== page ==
Posted January 14, 201910:28 am
Deborah Coleman, of Coleman Law LLC, was awarded the American Bar Association’s Pro Bono Publico Award August 4 at the American Bar Association’s annual meeting in Chicago for her outstanding dedication to volunteering with The Legal Aid Society of Cleveland.
Coleman, who specializes in conflict resolution as a mediator and arbitrator in her private practice, has a long history of pro bono work with Legal Aid and other groups, logging more than 340 hours representing Legal Aid clients and providing advice at Legal Aid’s brief advice clinics in the last five years.
She has also been a leader in drawing other attorneys to volunteer with Legal Aid, serving as chair of the ACT 2 Advisory Committee. Legal Aid’s ACT 2 program engages retired and late-career attorneys in pro bono work. Deborah also serves on Legal Aid’s Board of Directors Pro Bono Committee.
“I have admired her holistic commitment to volunteering first hand for more than 15 years,” said Ann McGowan Porath, Managing Attorney for Legal Aid’s Volunteer Lawyers Program. “Deborah is one of our ‘go-to attorneys’ for the difficult and hard to place matters. She does not hesitate to step up to help.”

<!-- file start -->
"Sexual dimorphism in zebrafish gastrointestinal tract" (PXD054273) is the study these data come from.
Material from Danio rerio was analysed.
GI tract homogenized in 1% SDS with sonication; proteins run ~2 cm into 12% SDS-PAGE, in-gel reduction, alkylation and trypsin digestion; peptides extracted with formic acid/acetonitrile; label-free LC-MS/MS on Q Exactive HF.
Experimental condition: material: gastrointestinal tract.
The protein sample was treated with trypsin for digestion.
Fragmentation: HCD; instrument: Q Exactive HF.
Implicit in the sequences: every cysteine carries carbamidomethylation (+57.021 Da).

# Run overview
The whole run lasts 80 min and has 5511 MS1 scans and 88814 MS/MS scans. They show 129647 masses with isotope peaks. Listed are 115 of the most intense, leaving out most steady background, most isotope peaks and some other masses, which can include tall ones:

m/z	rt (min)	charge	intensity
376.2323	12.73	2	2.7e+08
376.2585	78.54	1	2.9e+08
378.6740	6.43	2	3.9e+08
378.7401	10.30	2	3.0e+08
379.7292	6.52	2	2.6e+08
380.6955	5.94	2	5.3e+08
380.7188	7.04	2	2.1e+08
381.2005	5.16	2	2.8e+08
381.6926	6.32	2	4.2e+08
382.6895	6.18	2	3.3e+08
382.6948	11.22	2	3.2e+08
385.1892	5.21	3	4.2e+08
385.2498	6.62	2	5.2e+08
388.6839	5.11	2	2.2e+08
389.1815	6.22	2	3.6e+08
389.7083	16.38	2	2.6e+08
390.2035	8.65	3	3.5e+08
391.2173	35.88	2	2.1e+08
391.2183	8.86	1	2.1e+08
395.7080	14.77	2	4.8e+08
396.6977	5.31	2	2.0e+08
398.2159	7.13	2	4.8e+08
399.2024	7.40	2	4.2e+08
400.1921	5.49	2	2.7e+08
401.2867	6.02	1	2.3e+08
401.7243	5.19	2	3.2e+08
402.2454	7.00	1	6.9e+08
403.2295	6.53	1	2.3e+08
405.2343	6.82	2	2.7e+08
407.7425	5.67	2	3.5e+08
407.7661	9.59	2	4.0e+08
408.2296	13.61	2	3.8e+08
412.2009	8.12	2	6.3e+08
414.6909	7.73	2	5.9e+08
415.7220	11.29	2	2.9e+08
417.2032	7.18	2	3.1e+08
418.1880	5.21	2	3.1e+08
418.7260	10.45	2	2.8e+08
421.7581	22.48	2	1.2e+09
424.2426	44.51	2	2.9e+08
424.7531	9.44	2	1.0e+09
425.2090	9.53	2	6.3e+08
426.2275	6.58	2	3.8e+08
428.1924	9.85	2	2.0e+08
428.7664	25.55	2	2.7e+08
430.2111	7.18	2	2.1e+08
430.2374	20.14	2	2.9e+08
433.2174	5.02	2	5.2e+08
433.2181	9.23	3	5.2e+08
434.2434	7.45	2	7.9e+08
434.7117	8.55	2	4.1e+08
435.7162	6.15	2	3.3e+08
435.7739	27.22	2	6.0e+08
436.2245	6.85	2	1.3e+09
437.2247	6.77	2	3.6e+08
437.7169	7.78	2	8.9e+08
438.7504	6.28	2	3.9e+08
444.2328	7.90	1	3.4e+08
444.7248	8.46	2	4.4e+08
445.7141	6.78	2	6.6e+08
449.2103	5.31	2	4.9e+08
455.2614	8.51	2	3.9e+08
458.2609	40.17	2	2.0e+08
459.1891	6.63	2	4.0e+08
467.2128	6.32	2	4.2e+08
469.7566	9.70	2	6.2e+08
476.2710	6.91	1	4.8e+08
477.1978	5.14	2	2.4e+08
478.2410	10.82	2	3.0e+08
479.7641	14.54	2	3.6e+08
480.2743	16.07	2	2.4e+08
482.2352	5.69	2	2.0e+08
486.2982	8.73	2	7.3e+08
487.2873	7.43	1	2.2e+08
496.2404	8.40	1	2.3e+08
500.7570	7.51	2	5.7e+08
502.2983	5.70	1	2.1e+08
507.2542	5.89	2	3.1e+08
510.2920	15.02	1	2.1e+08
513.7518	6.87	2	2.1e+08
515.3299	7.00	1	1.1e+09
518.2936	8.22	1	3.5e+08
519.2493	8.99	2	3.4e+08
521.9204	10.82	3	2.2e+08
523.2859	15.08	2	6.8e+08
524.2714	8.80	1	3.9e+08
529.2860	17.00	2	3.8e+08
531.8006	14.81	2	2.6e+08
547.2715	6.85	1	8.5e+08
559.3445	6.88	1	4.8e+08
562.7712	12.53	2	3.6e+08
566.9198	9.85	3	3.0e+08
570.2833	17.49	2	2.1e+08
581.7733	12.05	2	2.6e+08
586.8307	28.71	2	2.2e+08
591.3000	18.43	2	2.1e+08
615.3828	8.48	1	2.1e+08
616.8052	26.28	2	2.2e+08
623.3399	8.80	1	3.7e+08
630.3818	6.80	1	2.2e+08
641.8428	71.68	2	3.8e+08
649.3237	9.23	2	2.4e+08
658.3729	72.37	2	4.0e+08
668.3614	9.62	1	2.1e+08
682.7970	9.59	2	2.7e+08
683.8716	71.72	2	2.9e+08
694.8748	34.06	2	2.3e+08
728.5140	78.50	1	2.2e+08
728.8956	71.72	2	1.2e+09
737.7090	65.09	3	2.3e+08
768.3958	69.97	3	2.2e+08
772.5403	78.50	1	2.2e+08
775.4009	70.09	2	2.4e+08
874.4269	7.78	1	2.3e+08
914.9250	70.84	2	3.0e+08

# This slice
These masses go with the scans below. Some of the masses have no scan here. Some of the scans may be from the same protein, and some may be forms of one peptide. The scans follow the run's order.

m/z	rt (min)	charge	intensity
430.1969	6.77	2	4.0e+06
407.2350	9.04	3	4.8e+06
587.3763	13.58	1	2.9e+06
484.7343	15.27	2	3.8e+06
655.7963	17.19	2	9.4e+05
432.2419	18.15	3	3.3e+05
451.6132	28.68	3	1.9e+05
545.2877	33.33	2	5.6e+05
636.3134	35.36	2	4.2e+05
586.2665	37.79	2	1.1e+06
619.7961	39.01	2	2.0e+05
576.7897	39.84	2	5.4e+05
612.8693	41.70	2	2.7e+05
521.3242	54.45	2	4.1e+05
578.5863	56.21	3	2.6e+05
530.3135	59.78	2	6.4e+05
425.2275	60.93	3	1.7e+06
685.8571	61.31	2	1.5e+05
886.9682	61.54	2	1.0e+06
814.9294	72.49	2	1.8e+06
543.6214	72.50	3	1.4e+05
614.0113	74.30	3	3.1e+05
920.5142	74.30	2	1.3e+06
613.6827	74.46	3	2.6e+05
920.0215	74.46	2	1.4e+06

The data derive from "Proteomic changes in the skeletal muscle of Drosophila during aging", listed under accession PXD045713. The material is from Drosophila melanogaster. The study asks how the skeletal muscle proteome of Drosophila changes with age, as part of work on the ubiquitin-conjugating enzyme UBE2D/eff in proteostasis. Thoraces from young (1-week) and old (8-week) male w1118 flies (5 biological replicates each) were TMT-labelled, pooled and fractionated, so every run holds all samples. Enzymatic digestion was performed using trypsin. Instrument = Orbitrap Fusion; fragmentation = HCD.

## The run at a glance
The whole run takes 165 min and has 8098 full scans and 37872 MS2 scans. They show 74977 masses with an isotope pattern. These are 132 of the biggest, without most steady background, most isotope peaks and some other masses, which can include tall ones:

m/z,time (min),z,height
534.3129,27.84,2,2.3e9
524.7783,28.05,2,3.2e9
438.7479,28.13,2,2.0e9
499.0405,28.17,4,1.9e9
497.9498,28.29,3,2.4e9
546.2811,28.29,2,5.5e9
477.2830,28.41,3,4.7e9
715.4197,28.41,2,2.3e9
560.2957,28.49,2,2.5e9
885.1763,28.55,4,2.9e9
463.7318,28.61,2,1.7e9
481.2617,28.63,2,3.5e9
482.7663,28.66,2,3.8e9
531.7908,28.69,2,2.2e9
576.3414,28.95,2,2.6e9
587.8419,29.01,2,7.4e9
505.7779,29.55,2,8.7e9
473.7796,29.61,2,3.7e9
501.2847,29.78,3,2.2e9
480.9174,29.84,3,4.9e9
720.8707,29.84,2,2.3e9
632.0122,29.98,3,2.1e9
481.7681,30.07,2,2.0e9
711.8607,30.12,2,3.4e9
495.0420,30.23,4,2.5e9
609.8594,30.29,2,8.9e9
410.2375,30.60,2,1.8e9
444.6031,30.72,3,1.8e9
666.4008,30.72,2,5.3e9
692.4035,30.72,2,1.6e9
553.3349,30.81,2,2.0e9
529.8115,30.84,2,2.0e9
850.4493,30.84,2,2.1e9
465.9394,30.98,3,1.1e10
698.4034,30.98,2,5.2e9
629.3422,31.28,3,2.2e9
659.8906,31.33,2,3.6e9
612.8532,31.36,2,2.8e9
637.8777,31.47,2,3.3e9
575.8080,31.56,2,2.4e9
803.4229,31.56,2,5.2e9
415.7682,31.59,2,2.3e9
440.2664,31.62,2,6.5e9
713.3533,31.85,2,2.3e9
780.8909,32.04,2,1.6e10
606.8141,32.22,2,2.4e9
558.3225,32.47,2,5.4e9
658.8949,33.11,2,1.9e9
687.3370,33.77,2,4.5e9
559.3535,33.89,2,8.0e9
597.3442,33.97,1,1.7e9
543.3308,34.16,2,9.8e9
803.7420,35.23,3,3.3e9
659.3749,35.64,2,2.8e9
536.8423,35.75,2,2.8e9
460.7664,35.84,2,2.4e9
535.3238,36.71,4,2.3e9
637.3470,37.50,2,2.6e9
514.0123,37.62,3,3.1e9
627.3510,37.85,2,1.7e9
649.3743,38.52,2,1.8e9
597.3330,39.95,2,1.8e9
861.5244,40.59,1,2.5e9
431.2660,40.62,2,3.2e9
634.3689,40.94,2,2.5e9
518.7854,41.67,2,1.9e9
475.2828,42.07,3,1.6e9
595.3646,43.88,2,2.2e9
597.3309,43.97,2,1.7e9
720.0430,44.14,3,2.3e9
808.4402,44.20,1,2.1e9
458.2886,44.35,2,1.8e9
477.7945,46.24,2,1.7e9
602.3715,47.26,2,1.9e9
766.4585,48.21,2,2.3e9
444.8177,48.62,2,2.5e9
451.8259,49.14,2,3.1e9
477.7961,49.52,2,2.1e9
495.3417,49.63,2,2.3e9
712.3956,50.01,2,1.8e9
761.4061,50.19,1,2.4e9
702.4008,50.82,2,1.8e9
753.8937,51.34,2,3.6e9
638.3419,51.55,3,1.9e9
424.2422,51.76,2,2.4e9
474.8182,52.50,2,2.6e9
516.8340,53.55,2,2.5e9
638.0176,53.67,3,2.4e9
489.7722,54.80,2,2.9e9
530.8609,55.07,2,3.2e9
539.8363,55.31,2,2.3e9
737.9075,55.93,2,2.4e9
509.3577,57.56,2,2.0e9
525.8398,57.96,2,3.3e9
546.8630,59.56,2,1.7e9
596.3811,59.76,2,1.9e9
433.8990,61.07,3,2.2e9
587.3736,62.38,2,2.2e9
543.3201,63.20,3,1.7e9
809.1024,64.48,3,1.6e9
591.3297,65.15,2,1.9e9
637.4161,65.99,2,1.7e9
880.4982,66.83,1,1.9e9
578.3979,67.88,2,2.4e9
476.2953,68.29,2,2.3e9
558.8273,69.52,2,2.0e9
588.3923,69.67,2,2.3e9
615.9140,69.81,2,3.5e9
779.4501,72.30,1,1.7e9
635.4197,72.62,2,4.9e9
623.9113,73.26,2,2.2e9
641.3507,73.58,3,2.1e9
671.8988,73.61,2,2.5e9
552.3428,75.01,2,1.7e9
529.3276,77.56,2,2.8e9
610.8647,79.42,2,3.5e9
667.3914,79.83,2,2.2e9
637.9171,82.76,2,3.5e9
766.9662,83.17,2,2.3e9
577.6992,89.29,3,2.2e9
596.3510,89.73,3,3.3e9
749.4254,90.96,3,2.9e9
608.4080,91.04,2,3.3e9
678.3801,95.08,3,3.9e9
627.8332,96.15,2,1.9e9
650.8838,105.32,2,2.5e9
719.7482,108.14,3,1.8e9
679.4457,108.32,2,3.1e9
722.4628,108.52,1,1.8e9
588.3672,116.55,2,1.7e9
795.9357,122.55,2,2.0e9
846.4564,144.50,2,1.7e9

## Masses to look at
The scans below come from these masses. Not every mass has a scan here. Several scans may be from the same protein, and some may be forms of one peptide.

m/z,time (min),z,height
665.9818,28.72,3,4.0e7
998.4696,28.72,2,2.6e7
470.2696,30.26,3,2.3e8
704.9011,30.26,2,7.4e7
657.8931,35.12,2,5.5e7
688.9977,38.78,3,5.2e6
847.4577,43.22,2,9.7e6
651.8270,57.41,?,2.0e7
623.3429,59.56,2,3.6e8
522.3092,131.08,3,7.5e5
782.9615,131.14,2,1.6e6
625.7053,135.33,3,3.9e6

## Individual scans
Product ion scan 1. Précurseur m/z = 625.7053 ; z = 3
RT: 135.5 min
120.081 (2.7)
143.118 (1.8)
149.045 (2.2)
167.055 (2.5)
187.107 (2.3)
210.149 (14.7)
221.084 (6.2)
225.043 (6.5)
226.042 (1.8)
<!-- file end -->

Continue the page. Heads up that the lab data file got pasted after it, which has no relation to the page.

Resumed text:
The Pro Bono Publico Awards are the top honors given by the ABA Standing Committee on Pro Bono and Public Service, which over the years has spotlighted pro bono efforts of individual lawyers and small and large law firms, government attorney offices, corporate law departments and other institutions in the legal profession.
Porath says the honor is well-deserved, as Coleman combines her legal skills with compassion and individual concern for every client – many whose legal problems are complicated by the emotional weight of an impending eviction or foreclosure, loss of income, or unfair debts practices.
The Shaker Heights resident was one of five national recipients of the award, which honors lawyers, law firms, law schools and other institutions in the legal profession that have enhanced the human dignity of others by improving volunteer legal services for the poor, according to the ABA’s website.
“The notion is that for people who have been working in business practices, which I did for decades, this is a second act in our legal careers,” Coleman said, adding that ACT 2 is “a small step toward helping meet the legal needs of people who can’t afford lawyers.”
Are you a late career or retired attorney? Join Deborah Coleman and others in Legal Aid’s ACT 2 program: visit www.lasclev.org/ACT2 to learn more.